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Pruning root balls on trees before planting.

 
Jaime Cameron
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There was that lovely video posted in the garden section a week or so ago of the root lady.
While she was mostly talking about herbs and smaller plants.
The section on trimming the root ball before transplanting in order to encourage new fast growth in an outward pattern instead of the circle they have been stuck in. Got me thinking.
Would it be beneficial to do this with fruit trees?
Or any other for that matter.
because most trees or bushes bought at a plant nursery are at least partly root bound balls.
It also brought to mind the technology of the 'Air pots' that air prune the roots so that they grow straight and dont curl.

Thoughts?
 
Jarryd Seagle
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I have no answer for you personally but I'm greatly looking forward to answers from experienced gardeners.
 
John Polk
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I believe that the better landscapers do, in fact, do some root pruning if the roots have begun to 'swirl' in their confinement. A root that is accustomed to growing in circles will have a hard time finding nutrients and water if it isn't broken of its bad habits. The tree needs to set out a broad, firm anchor system if it hopes to survive the next wind storm.

I would think that a reputable nursery a) wouldn't let their stock get root bound to start with, and/or b) would do the proper pruning before handing the tree over to a paying customer. Big box stores are not to be confused with real nurseries. Don't expect much service (or knowledge) from the big box stores.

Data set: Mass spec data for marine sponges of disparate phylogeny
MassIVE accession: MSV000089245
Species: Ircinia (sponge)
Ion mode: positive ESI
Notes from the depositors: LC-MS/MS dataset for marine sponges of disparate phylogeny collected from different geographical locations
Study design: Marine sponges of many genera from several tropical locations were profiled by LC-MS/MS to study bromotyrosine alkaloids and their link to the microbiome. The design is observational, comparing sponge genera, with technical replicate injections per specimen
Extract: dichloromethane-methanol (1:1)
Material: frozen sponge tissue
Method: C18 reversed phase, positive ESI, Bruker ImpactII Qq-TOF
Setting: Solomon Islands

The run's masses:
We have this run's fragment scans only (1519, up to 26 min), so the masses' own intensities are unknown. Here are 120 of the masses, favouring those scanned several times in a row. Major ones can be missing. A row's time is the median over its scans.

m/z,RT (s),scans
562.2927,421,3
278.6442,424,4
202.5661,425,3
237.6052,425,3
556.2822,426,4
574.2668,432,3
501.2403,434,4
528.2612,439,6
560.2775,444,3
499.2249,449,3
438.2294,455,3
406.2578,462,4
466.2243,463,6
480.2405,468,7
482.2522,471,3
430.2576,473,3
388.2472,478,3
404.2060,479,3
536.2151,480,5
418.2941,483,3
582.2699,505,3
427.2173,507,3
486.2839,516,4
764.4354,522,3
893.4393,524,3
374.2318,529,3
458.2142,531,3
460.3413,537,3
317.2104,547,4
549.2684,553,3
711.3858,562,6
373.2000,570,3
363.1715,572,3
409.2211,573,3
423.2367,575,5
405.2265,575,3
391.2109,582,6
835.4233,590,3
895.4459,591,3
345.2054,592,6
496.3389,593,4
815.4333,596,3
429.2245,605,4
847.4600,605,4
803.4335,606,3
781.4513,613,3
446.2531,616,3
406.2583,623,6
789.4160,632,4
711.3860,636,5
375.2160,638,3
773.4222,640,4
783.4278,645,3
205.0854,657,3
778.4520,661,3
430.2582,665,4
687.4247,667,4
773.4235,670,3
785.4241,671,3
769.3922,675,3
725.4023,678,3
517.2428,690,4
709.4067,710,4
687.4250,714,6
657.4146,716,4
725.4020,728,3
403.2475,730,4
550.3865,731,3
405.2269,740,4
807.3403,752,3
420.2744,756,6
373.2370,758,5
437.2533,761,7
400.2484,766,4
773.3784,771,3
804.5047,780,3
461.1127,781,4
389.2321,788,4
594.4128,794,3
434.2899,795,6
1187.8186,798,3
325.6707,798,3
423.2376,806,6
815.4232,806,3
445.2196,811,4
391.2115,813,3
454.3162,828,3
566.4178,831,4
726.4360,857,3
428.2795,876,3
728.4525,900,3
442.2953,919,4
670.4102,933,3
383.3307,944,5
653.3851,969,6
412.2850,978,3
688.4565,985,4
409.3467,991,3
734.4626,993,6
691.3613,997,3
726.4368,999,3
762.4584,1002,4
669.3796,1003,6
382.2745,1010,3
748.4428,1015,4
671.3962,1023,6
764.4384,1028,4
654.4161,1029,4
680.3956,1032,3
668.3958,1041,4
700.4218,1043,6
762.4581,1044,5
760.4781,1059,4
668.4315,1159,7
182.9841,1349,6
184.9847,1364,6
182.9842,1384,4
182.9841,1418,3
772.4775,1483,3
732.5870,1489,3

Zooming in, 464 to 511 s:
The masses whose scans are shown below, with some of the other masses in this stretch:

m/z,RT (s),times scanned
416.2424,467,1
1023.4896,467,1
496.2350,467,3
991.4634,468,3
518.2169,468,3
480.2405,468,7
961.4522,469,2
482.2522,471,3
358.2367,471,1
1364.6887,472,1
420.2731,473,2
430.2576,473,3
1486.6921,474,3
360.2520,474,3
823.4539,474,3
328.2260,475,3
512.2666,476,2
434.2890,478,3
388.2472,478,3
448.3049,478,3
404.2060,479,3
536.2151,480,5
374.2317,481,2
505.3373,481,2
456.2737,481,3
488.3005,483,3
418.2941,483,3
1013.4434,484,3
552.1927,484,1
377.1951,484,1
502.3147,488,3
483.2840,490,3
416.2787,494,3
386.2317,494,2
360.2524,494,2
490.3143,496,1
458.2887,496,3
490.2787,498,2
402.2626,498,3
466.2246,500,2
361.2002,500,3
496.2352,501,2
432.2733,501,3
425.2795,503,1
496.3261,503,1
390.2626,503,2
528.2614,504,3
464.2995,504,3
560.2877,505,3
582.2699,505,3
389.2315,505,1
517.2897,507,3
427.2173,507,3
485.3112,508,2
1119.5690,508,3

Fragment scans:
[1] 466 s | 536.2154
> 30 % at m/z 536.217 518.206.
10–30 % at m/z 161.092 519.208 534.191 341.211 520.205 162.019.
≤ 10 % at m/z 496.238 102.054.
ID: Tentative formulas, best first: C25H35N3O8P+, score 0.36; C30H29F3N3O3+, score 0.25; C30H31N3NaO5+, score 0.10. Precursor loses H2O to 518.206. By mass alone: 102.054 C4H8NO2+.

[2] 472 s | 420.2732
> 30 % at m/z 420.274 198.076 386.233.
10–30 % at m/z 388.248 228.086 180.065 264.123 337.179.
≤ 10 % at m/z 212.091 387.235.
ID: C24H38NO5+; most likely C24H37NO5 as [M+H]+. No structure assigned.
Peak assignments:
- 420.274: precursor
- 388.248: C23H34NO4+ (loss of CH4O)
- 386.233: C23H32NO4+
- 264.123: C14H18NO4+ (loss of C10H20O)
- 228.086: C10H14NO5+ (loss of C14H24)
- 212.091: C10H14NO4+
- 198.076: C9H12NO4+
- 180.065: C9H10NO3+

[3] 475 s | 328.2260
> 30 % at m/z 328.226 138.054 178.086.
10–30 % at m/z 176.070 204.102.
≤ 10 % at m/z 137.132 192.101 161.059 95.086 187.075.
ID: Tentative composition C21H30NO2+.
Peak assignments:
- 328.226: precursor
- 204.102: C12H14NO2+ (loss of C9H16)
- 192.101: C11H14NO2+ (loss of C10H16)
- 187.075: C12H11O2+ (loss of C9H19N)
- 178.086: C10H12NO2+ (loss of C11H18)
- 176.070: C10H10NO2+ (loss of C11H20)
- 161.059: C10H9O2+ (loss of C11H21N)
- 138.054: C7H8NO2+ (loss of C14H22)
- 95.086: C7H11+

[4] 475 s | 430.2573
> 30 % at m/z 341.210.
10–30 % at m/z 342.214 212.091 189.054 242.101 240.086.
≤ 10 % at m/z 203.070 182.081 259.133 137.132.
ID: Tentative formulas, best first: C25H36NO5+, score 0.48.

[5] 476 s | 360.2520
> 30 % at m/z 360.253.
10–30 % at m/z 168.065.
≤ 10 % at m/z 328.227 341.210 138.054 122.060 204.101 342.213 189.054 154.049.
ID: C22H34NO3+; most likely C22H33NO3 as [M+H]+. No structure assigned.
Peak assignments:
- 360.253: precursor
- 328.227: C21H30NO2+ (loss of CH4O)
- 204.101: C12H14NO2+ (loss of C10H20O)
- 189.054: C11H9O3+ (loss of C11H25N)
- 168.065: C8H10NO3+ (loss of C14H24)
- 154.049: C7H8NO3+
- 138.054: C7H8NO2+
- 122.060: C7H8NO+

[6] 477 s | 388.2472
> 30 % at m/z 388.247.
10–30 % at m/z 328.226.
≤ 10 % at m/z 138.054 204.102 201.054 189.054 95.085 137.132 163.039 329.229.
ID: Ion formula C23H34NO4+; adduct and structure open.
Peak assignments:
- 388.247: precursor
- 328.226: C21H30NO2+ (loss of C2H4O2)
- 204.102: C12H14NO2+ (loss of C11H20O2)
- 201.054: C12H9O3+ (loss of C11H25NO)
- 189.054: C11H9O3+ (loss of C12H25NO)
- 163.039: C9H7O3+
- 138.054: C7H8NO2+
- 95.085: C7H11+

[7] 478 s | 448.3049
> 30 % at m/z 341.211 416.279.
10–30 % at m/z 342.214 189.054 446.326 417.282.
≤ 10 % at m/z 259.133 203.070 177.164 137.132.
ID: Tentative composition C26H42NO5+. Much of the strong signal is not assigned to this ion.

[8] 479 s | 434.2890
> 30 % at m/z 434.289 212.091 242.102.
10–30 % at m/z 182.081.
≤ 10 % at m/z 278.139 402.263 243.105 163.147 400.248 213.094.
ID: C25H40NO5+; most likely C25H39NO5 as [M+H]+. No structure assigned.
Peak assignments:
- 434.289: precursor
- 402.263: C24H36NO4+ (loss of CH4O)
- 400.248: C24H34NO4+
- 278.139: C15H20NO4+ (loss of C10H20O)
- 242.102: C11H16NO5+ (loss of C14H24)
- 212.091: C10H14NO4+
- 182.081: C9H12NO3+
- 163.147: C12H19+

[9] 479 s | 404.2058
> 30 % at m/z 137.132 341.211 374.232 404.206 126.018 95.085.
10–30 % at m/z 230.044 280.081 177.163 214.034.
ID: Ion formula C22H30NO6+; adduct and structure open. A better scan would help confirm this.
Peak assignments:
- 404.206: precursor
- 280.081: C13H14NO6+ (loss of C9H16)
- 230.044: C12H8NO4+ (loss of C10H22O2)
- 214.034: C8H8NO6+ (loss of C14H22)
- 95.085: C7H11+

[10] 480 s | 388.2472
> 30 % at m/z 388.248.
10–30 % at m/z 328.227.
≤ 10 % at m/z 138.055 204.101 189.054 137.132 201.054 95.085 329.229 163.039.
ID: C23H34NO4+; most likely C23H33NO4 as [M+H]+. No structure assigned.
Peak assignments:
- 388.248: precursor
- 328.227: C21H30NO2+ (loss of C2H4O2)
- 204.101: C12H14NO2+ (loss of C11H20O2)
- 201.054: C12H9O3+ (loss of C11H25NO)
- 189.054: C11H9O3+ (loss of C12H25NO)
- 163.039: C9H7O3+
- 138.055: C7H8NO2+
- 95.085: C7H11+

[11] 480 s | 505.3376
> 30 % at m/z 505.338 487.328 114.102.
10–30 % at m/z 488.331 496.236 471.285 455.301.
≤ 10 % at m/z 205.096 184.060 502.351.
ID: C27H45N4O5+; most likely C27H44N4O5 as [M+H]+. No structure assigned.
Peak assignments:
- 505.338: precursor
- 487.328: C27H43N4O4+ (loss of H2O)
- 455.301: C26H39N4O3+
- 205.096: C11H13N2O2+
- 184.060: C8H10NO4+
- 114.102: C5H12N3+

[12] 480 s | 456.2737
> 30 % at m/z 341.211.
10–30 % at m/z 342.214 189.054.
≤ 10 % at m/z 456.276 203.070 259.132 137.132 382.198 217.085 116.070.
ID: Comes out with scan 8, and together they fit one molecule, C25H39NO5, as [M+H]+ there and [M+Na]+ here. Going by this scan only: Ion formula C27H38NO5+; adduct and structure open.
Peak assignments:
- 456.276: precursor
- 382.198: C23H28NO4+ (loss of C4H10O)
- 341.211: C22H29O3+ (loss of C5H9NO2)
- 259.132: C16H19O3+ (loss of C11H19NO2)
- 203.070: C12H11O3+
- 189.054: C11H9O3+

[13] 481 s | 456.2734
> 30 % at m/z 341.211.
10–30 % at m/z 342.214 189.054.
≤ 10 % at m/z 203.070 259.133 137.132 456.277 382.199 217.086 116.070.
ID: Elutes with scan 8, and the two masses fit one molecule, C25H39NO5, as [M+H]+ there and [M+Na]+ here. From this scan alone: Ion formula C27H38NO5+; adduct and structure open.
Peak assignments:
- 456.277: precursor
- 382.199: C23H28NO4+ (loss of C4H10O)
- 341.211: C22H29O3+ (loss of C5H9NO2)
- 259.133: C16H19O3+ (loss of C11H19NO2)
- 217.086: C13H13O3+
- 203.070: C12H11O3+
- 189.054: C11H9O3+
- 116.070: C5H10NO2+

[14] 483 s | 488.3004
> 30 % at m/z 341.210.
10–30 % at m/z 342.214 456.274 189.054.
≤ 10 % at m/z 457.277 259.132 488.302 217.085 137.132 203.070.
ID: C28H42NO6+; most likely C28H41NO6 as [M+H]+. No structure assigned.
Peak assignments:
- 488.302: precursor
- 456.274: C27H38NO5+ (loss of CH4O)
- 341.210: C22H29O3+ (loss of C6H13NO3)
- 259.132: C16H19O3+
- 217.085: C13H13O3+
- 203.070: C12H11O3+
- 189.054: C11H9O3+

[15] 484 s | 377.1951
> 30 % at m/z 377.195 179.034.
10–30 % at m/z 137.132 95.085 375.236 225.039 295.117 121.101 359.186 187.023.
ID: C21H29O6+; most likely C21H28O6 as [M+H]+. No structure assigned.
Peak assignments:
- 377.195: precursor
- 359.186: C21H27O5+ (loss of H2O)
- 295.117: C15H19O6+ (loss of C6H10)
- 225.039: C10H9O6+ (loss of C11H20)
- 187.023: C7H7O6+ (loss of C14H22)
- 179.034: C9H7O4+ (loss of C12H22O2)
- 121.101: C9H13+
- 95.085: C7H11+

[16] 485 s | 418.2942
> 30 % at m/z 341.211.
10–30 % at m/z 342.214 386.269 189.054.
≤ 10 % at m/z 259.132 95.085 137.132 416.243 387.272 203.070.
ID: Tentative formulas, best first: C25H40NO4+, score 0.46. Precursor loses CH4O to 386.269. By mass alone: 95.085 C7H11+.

Casie Becker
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I've seen things get rootbound in reputable nurseries. I had thing get rootbound (slightly) in my seedling pots that I thought were way oversized for the seeds I grew in them. Even though I transplanted into the ground before they had their second set of leaves.
I have really good results simply tearing away any circling roots and planting the rest. I've done it with trees, shrubs, perrenials, and annuals.
 
Karen Donnachaidh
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Trees should always be pruned (top and roots) before planting. Branches should be trimmed of any dead or broken wood, either back to an outward facing bud or completely flush with the trunk. Notice the shape of the tree and picture how you want it in the future, it's fine to prune it at this point for creating its' basic form. The roots should be trimmed of any dead or damaged parts to prevent fungal diseases. If the tree was root bound, shake loose some of the soil, tease the roots a little to untangle, remove any roots that have grown around the circumference or they will keep growing that way in the ground ( it will always be root bound). Always dig a "$50 hole for a $5 tree", which gives ample room for you to spread the roots out in the hole. A hole not dug wide enough will cause the tree to " J root", where the roots have a slight upwards curve being crammed into a small hole and they continue to grow upwards.
 
Casie Becker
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I think the newer research has suggested not trimming the top. The plant can pull energy reserves from the existing branches to speed root establishment. If there's simply too much top growth you might have a small amount of dieback which can then be pruned back. This lets the plant self select how much top growth is worth supporting. You might prune for shape at this time to take advantage of the smaller size when handling the plant. I would still hold back on that, myself; but I plant the smallest plants I can find so they are as young as possible at establishment.
 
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